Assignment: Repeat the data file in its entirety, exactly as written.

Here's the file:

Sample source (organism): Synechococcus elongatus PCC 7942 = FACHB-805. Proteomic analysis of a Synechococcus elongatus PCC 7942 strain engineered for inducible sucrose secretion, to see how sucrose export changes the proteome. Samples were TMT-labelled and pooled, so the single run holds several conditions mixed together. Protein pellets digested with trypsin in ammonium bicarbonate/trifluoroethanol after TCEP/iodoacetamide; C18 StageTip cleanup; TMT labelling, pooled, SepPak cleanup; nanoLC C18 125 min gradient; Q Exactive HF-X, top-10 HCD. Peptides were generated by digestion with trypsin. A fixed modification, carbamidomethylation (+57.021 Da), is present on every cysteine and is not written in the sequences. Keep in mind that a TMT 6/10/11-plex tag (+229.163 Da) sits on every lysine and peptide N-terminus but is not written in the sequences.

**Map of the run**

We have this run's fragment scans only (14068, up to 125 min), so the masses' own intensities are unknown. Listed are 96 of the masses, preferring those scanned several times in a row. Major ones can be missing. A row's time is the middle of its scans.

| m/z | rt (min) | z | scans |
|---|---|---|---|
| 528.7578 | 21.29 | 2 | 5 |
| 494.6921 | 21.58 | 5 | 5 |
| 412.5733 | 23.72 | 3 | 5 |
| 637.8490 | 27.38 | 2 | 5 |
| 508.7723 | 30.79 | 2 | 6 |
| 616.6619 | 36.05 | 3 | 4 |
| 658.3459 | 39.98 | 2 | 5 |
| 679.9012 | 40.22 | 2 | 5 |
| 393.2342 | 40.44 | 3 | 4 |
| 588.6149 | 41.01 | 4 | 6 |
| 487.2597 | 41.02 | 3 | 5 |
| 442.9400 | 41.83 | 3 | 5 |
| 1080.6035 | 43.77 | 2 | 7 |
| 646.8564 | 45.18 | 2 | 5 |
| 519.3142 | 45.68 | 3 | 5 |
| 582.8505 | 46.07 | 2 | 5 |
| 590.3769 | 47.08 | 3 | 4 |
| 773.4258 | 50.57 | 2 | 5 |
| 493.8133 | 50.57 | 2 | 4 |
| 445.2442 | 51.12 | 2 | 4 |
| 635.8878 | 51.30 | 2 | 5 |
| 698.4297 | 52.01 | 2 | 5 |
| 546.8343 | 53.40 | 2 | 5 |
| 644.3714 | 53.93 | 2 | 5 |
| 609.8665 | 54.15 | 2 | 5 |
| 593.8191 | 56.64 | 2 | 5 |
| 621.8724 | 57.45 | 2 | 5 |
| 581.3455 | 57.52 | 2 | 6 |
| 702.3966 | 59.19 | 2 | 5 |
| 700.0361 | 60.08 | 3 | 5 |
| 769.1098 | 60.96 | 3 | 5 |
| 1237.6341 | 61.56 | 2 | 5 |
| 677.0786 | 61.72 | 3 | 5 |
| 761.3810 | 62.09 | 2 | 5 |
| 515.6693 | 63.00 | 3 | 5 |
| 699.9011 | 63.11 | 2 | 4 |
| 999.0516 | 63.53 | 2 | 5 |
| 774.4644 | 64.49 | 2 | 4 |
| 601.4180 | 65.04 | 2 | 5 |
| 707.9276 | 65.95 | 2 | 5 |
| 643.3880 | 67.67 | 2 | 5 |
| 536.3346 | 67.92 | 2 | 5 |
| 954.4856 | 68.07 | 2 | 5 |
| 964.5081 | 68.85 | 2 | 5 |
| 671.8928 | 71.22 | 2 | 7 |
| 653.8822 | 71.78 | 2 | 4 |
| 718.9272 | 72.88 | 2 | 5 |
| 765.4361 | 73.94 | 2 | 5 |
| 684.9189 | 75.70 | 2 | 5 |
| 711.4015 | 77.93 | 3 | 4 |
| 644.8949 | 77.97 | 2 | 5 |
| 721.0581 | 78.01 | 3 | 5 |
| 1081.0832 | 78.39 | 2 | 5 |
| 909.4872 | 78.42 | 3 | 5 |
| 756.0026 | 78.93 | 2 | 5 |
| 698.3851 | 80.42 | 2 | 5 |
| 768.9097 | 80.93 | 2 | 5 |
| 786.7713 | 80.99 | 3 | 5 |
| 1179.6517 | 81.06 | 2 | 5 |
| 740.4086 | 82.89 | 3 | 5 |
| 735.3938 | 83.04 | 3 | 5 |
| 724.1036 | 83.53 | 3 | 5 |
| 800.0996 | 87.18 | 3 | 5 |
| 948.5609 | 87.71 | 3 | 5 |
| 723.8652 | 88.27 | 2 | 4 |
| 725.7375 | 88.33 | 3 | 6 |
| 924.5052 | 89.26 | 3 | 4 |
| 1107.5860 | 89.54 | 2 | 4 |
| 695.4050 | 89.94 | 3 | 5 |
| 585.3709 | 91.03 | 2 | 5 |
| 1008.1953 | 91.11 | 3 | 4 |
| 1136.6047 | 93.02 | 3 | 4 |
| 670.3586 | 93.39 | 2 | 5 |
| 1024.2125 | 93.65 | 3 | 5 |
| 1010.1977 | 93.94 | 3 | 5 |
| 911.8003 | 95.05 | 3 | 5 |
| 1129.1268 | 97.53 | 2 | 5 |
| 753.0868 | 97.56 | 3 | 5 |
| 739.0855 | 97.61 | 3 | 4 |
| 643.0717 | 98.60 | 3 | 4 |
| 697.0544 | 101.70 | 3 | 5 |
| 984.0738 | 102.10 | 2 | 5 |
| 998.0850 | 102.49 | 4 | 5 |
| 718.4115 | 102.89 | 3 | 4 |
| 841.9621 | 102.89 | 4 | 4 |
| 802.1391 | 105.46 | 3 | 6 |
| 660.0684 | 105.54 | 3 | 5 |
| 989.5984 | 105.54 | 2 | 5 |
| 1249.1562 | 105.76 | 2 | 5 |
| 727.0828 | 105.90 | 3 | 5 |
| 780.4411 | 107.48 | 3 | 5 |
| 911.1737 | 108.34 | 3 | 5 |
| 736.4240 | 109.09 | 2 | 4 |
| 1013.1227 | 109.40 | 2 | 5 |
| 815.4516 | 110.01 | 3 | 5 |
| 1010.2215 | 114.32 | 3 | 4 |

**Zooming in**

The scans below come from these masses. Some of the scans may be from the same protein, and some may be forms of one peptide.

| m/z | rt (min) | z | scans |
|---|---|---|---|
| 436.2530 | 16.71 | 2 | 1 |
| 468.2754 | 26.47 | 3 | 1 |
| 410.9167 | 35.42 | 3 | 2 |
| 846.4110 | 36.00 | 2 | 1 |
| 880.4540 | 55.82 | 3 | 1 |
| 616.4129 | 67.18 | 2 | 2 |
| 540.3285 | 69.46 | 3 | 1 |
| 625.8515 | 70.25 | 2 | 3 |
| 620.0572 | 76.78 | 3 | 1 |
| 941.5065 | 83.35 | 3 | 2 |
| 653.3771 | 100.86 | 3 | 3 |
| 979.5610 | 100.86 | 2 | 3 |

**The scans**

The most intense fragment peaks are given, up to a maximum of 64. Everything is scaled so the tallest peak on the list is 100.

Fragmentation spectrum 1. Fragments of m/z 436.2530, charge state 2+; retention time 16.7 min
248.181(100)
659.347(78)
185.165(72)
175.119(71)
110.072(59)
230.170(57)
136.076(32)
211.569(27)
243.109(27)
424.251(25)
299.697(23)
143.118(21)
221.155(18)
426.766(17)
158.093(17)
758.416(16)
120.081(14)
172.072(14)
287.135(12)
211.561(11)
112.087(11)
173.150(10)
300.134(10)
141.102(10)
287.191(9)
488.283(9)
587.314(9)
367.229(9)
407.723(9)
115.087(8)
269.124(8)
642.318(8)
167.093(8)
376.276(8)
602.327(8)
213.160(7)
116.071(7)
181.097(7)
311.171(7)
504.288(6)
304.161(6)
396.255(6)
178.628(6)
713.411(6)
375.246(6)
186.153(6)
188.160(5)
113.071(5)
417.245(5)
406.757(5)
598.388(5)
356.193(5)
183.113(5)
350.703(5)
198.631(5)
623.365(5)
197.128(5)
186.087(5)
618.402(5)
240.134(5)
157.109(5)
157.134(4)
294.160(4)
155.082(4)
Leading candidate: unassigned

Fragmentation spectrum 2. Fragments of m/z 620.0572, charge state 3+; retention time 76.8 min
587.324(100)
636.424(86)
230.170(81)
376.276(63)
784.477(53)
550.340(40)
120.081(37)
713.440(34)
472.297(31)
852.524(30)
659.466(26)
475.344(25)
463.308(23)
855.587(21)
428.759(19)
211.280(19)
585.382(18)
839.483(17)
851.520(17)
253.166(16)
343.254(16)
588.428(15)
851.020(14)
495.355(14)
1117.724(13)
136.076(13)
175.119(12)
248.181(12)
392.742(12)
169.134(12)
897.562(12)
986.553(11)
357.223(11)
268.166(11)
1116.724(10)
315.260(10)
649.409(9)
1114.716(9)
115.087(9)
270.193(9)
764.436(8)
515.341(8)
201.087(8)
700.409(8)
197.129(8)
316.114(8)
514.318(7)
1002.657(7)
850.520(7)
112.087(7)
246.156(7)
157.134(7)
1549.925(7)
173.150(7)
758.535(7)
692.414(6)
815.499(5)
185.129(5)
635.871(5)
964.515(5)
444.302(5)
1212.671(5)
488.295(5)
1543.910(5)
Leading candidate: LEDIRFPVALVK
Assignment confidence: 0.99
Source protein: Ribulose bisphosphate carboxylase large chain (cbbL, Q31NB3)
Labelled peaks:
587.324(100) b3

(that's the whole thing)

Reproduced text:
Sample source (organism): Synechococcus elongatus PCC 7942 = FACHB-805. Proteomic analysis of a Synechococcus elongatus PCC 7942 strain engineered for inducible sucrose secretion, to see how sucrose export changes the proteome. Samples were TMT-labelled and pooled, so the single run holds several conditions mixed together. Protein pellets digested with trypsin in ammonium bicarbonate/trifluoroethanol after TCEP/iodoacetamide; C18 StageTip cleanup; TMT labelling, pooled, SepPak cleanup; nanoLC C18 125 min gradient; Q Exactive HF-X, top-10 HCD. Peptides were generated by digestion with trypsin. A fixed modification, carbamidomethylation (+57.021 Da), is present on every cysteine and is not written in the sequences. Keep in mind that a TMT 6/10/11-plex tag (+229.163 Da) sits on every lysine and peptide N-terminus but is not written in the sequences.

**Map of the run**

We have this run's fragment scans only (14068, up to 125 min), so the masses' own intensities are unknown. Listed are 96 of the masses, preferring those scanned several times in a row. Major ones can be missing. A row's time is the middle of its scans.

| m/z | rt (min) | z | scans |
|---|---|---|---|
| 528.7578 | 21.29 | 2 | 5 |
| 494.6921 | 21.58 | 5 | 5 |
| 412.5733 | 23.72 | 3 | 5 |
| 637.8490 | 27.38 | 2 | 5 |
| 508.7723 | 30.79 | 2 | 6 |
| 616.6619 | 36.05 | 3 | 4 |
| 658.3459 | 39.98 | 2 | 5 |
| 679.9012 | 40.22 | 2 | 5 |
| 393.2342 | 40.44 | 3 | 4 |
| 588.6149 | 41.01 | 4 | 6 |
| 487.2597 | 41.02 | 3 | 5 |
| 442.9400 | 41.83 | 3 | 5 |
| 1080.6035 | 43.77 | 2 | 7 |
| 646.8564 | 45.18 | 2 | 5 |
| 519.3142 | 45.68 | 3 | 5 |
| 582.8505 | 46.07 | 2 | 5 |
| 590.3769 | 47.08 | 3 | 4 |
| 773.4258 | 50.57 | 2 | 5 |
| 493.8133 | 50.57 | 2 | 4 |
| 445.2442 | 51.12 | 2 | 4 |
| 635.8878 | 51.30 | 2 | 5 |
| 698.4297 | 52.01 | 2 | 5 |
| 546.8343 | 53.40 | 2 | 5 |
| 644.3714 | 53.93 | 2 | 5 |
| 609.8665 | 54.15 | 2 | 5 |
| 593.8191 | 56.64 | 2 | 5 |
| 621.8724 | 57.45 | 2 | 5 |
| 581.3455 | 57.52 | 2 | 6 |
| 702.3966 | 59.19 | 2 | 5 |
| 700.0361 | 60.08 | 3 | 5 |
| 769.1098 | 60.96 | 3 | 5 |
| 1237.6341 | 61.56 | 2 | 5 |
| 677.0786 | 61.72 | 3 | 5 |
| 761.3810 | 62.09 | 2 | 5 |
| 515.6693 | 63.00 | 3 | 5 |
| 699.9011 | 63.11 | 2 | 4 |
| 999.0516 | 63.53 | 2 | 5 |
| 774.4644 | 64.49 | 2 | 4 |
| 601.4180 | 65.04 | 2 | 5 |
| 707.9276 | 65.95 | 2 | 5 |
| 643.3880 | 67.67 | 2 | 5 |
| 536.3346 | 67.92 | 2 | 5 |
| 954.4856 | 68.07 | 2 | 5 |
| 964.5081 | 68.85 | 2 | 5 |
| 671.8928 | 71.22 | 2 | 7 |
| 653.8822 | 71.78 | 2 | 4 |
| 718.9272 | 72.88 | 2 | 5 |
| 765.4361 | 73.94 | 2 | 5 |
| 684.9189 | 75.70 | 2 | 5 |
| 711.4015 | 77.93 | 3 | 4 |
| 644.8949 | 77.97 | 2 | 5 |
| 721.0581 | 78.01 | 3 | 5 |
| 1081.0832 | 78.39 | 2 | 5 |
| 909.4872 | 78.42 | 3 | 5 |
| 756.0026 | 78.93 | 2 | 5 |
| 698.3851 | 80.42 | 2 | 5 |
| 768.9097 | 80.93 | 2 | 5 |
| 786.7713 | 80.99 | 3 | 5 |
| 1179.6517 | 81.06 | 2 | 5 |
| 740.4086 | 82.89 | 3 | 5 |
| 735.3938 | 83.04 | 3 | 5 |
| 724.1036 | 83.53 | 3 | 5 |
| 800.0996 | 87.18 | 3 | 5 |
| 948.5609 | 87.71 | 3 | 5 |
| 723.8652 | 88.27 | 2 | 4 |
| 725.7375 | 88.33 | 3 | 6 |
| 924.5052 | 89.26 | 3 | 4 |
| 1107.5860 | 89.54 | 2 | 4 |
| 695.4050 | 89.94 | 3 | 5 |
| 585.3709 | 91.03 | 2 | 5 |
| 1008.1953 | 91.11 | 3 | 4 |
| 1136.6047 | 93.02 | 3 | 4 |
| 670.3586 | 93.39 | 2 | 5 |
| 1024.2125 | 93.65 | 3 | 5 |
| 1010.1977 | 93.94 | 3 | 5 |
| 911.8003 | 95.05 | 3 | 5 |
| 1129.1268 | 97.53 | 2 | 5 |
| 753.0868 | 97.56 | 3 | 5 |
| 739.0855 | 97.61 | 3 | 4 |
| 643.0717 | 98.60 | 3 | 4 |
| 697.0544 | 101.70 | 3 | 5 |
| 984.0738 | 102.10 | 2 | 5 |
| 998.0850 | 102.49 | 4 | 5 |
| 718.4115 | 102.89 | 3 | 4 |
| 841.9621 | 102.89 | 4 | 4 |
| 802.1391 | 105.46 | 3 | 6 |
| 660.0684 | 105.54 | 3 | 5 |
| 989.5984 | 105.54 | 2 | 5 |
| 1249.1562 | 105.76 | 2 | 5 |
| 727.0828 | 105.90 | 3 | 5 |
| 780.4411 | 107.48 | 3 | 5 |
| 911.1737 | 108.34 | 3 | 5 |
| 736.4240 | 109.09 | 2 | 4 |
| 1013.1227 | 109.40 | 2 | 5 |
| 815.4516 | 110.01 | 3 | 5 |
| 1010.2215 | 114.32 | 3 | 4 |

**Zooming in**

The scans below come from these masses. Some of the scans may be from the same protein, and some may be forms of one peptide.

| m/z | rt (min) | z | scans |
|---|---|---|---|
| 436.2530 | 16.71 | 2 | 1 |
| 468.2754 | 26.47 | 3 | 1 |
| 410.9167 | 35.42 | 3 | 2 |
| 846.4110 | 36.00 | 2 | 1 |
| 880.4540 | 55.82 | 3 | 1 |
| 616.4129 | 67.18 | 2 | 2 |
| 540.3285 | 69.46 | 3 | 1 |
| 625.8515 | 70.25 | 2 | 3 |
| 620.0572 | 76.78 | 3 | 1 |
| 941.5065 | 83.35 | 3 | 2 |
| 653.3771 | 100.86 | 3 | 3 |
| 979.5610 | 100.86 | 2 | 3 |

**The scans**

The most intense fragment peaks are given, up to a maximum of 64. Everything is scaled so the tallest peak on the list is 100.

Fragmentation spectrum 1. Fragments of m/z 436.2530, charge state 2+; retention time 16.7 min
248.181(100)
659.347(78)
185.165(72)
175.119(71)
110.072(59)
230.170(57)
136.076(32)
211.569(27)
243.109(27)
424.251(25)
299.697(23)
143.118(21)
221.155(18)
426.766(17)
158.093(17)
758.416(16)
120.081(14)
172.072(14)
287.135(12)
211.561(11)
112.087(11)
173.150(10)
300.134(10)
141.102(10)
287.191(9)
488.283(9)
587.314(9)
367.229(9)
407.723(9)
115.087(8)
269.124(8)
642.318(8)
167.093(8)
376.276(8)
602.327(8)
213.160(7)
116.071(7)
181.097(7)
311.171(7)
504.288(6)
304.161(6)
396.255(6)
178.628(6)
713.411(6)
375.246(6)
186.153(6)
188.160(5)
113.071(5)
417.245(5)
406.757(5)
598.388(5)
356.193(5)
183.113(5)
350.703(5)
198.631(5)
623.365(5)
197.128(5)
186.087(5)
618.402(5)
240.134(5)
157.109(5)
157.134(4)
294.160(4)
155.082(4)
Leading candidate: unassigned

Fragmentation spectrum 2. Fragments of m/z 620.0572, charge state 3+; retention time 76.8 min
587.324(100)
636.424(86)
230.170(81)
376.276(63)
784.477(53)
550.340(40)
120.081(37)
713.440(34)
472.297(31)
852.524(30)
659.466(26)
475.344(25)
463.308(23)
855.587(21)
428.759(19)
211.280(19)
585.382(18)
839.483(17)
851.520(17)
253.166(16)
343.254(16)
588.428(15)
851.020(14)
495.355(14)
1117.724(13)
136.076(13)
175.119(12)
248.181(12)
392.742(12)
169.134(12)
897.562(12)
986.553(11)
357.223(11)
268.166(11)
1116.724(10)
315.260(10)
649.409(9)
1114.716(9)
115.087(9)
270.193(9)
764.436(8)
515.341(8)
201.087(8)
700.409(8)
197.129(8)
316.114(8)
514.318(7)
1002.657(7)
850.520(7)
112.087(7)
246.156(7)
157.134(7)
1549.925(7)
173.150(7)
758.535(7)
692.414(6)
815.499(5)
185.129(5)
635.871(5)
964.515(5)
444.302(5)
1212.671(5)
488.295(5)
1543.910(5)
Leading candidate: LEDIRFPVALVK
Assignment confidence: 0.99
Source protein: Ribulose bisphosphate carboxylase large chain (cbbL, Q31NB3)
Labelled peaks:
587.324(100) b3